Sensory Friendly Programming

Social Media

Ticketing & Seating


Virtual Participation

General Guides


  • Leading Accessible Virtual Programs (Chicago Cultural Accessibility Consortium) – A 90-minute webinar with strategies for making virtual events, meetings, and other activities accessible to people with disabilities.
  • Connecting Everyone: Creating Accessible Virtual Arts Programs (Seattle Cultural Accessibility Consortium)-  A webinar created by the Seattle Cultural Accessibility Consortium and hosted by Rooted in Rights. It features a slide presentation from Founder, Elizabeth Ralston on getting started with virtual accessibility and a moderated discussion by Kathy Hsieh of the Office of Arts and Culture with actors Mickey Rowe and Helen Marion.


  • Zoom Live Transcription – Information about captioning in Zoom. As February 2021, Zoom says it plans to release automated captioning (which it calls Live Transcription) to all users, and is available by request until then.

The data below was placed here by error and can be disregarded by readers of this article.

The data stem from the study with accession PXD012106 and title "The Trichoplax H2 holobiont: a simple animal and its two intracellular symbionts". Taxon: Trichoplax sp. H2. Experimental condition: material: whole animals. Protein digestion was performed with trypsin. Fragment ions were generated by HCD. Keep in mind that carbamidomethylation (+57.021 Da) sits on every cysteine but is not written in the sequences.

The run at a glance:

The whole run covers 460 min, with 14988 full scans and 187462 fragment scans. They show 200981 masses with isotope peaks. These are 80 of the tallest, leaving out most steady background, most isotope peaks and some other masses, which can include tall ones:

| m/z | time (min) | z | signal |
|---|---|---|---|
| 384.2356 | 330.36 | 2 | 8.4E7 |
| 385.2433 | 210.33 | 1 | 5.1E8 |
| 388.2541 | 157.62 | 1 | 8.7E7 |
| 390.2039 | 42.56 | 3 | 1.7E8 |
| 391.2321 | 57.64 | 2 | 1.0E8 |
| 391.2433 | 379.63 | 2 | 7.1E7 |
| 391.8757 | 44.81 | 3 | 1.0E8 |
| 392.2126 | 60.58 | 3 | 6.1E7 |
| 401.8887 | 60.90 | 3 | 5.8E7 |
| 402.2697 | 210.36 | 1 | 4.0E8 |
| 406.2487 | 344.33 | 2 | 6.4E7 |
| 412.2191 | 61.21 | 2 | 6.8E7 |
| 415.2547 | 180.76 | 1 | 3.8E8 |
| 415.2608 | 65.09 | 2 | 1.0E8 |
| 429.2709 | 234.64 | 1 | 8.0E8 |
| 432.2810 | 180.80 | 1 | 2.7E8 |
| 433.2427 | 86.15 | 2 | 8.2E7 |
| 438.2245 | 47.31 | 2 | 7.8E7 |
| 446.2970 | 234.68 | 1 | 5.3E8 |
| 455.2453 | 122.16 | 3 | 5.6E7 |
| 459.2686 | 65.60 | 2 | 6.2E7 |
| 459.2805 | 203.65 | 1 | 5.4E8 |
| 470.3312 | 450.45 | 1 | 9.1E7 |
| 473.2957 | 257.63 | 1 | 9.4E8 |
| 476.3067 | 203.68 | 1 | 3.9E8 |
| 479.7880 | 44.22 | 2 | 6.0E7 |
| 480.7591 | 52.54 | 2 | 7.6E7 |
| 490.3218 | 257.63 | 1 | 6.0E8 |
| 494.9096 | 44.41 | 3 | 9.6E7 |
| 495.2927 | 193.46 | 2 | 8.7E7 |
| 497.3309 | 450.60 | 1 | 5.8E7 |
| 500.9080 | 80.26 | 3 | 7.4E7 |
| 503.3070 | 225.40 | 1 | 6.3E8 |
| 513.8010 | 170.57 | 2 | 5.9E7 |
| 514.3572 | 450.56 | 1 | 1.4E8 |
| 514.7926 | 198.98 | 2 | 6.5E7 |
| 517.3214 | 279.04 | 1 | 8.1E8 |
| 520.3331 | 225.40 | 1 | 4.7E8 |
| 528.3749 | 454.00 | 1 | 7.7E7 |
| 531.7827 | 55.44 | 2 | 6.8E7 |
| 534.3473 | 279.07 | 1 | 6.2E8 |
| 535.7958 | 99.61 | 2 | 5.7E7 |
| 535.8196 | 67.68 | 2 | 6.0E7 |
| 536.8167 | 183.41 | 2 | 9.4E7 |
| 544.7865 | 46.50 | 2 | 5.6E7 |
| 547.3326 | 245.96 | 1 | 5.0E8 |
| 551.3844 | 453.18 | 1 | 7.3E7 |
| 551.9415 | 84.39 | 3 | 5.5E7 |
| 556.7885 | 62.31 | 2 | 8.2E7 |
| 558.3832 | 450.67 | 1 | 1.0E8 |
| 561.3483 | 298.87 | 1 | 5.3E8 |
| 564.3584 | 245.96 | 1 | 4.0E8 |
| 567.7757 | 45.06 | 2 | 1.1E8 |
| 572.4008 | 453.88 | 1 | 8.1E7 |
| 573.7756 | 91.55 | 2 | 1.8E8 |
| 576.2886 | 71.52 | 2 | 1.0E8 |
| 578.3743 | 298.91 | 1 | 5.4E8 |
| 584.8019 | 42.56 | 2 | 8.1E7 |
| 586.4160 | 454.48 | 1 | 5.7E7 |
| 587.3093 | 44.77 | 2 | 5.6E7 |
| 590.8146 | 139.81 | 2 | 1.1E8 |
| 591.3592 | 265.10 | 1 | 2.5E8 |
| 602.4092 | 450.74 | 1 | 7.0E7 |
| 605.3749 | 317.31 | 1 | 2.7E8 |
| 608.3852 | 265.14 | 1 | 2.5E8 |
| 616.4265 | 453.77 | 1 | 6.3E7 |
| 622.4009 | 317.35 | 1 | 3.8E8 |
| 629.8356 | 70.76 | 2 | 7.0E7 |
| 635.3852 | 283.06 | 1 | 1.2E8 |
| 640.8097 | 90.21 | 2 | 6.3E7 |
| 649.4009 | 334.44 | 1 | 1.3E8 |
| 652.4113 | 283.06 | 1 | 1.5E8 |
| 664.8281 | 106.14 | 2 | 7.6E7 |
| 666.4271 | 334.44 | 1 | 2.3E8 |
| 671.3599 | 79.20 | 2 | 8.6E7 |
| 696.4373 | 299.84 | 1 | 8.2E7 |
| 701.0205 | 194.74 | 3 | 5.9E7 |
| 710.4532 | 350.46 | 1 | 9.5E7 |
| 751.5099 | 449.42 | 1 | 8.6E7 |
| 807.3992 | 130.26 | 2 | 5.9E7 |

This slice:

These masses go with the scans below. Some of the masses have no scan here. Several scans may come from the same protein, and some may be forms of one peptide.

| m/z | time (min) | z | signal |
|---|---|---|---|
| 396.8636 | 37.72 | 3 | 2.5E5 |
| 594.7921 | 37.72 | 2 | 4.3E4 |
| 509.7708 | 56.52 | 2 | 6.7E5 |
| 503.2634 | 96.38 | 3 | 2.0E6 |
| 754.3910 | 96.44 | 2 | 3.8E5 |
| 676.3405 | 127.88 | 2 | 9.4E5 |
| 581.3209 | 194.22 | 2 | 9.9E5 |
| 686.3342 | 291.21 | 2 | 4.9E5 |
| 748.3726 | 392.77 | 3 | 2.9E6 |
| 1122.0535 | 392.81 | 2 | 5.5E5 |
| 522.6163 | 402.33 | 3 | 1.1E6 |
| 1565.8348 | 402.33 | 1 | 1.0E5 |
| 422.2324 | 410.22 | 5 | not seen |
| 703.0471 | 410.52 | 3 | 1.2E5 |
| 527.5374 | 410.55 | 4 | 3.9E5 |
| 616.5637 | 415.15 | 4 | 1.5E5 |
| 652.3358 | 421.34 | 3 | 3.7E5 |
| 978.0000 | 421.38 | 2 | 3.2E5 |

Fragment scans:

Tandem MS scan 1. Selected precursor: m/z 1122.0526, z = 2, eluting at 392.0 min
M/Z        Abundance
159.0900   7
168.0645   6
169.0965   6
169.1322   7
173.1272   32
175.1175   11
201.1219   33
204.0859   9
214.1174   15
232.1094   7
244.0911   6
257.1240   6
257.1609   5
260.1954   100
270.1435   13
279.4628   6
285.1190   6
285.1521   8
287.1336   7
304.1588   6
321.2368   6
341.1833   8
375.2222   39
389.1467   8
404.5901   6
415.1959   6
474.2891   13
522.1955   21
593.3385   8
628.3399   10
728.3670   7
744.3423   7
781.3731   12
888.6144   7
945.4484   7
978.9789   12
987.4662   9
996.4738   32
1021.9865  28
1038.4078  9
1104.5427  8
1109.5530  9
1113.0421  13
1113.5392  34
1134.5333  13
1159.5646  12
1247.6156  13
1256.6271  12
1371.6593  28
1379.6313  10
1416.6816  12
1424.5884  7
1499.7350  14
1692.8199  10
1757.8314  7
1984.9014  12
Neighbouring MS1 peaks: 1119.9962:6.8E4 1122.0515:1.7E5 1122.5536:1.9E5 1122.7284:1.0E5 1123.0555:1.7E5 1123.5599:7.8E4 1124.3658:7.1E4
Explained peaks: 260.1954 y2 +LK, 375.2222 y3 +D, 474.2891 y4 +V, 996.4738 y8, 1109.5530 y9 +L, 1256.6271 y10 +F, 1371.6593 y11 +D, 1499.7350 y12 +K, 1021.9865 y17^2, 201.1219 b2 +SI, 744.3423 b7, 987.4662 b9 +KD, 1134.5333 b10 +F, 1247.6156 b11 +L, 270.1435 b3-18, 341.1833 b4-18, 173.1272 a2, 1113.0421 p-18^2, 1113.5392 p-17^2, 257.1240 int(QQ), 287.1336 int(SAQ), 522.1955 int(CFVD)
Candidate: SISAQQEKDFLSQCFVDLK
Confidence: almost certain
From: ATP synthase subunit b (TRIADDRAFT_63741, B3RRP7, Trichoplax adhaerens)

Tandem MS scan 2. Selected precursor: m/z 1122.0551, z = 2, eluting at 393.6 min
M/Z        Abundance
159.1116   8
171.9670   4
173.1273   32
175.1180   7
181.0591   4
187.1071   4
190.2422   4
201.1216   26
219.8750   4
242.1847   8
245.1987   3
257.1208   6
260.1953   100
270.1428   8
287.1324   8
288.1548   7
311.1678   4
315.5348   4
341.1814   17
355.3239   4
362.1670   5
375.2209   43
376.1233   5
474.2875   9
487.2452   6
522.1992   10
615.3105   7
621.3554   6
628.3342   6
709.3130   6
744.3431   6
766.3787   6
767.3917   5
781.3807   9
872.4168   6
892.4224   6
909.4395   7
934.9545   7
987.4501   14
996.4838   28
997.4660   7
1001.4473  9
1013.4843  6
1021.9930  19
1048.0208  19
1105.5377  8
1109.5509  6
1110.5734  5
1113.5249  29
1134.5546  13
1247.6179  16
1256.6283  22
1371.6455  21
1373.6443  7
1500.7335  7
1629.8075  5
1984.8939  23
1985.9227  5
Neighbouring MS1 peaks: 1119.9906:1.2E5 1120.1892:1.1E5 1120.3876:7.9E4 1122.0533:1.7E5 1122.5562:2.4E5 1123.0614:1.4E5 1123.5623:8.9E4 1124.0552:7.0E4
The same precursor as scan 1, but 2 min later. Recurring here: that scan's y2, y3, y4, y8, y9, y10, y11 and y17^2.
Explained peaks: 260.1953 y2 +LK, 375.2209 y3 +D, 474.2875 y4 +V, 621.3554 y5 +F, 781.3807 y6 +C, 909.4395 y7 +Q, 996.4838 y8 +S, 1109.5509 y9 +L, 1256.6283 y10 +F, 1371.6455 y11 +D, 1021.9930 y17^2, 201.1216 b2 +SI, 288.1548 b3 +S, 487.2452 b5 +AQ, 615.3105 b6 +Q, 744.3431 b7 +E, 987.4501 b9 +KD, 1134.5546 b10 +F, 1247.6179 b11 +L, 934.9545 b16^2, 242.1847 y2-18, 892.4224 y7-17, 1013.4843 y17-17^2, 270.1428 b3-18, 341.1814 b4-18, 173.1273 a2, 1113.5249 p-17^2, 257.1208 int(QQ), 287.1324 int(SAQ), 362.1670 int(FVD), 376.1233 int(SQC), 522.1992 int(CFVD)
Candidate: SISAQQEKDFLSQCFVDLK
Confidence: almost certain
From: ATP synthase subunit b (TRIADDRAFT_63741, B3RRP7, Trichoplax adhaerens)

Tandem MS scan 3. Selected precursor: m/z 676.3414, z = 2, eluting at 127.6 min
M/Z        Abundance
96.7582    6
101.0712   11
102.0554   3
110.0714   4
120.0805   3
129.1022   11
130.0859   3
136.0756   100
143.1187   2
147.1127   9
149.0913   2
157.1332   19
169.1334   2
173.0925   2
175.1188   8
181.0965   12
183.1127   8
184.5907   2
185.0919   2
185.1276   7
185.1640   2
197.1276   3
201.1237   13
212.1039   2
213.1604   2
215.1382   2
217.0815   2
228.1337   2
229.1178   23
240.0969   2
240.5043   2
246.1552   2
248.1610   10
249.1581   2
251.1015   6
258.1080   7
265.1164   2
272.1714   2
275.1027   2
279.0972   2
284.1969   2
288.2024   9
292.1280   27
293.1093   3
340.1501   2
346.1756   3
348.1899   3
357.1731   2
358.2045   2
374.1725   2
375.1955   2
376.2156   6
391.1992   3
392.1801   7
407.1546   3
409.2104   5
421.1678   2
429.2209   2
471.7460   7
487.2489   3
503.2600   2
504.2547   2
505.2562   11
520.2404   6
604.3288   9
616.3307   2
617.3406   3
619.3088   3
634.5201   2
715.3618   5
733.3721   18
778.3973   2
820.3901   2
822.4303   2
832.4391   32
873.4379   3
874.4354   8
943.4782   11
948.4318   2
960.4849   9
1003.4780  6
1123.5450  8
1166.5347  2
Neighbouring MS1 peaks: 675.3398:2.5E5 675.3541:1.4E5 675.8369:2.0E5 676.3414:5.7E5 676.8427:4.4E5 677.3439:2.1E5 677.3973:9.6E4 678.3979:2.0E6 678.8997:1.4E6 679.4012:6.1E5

• Rev Live Captions – Monthly paid Zoom app that automatically captions your Zoom meetings to make remote education and work more effective. Please note this does not work for Zoom’s webinar version.
  • How to Participate in the 5-13-20 Workshop (Seattle Cultural Accessibility Consortium) – A two-page document with tips on how to participate in the “Connecting Everyone” webinar listed above. These kinds of tip sheets are great to include in materials going out to participants ahead of time.

Accessibility at SMAC

For complete details about how we make SMAC’s activities available to people of all abilities, please visit Accessibility at SMAC.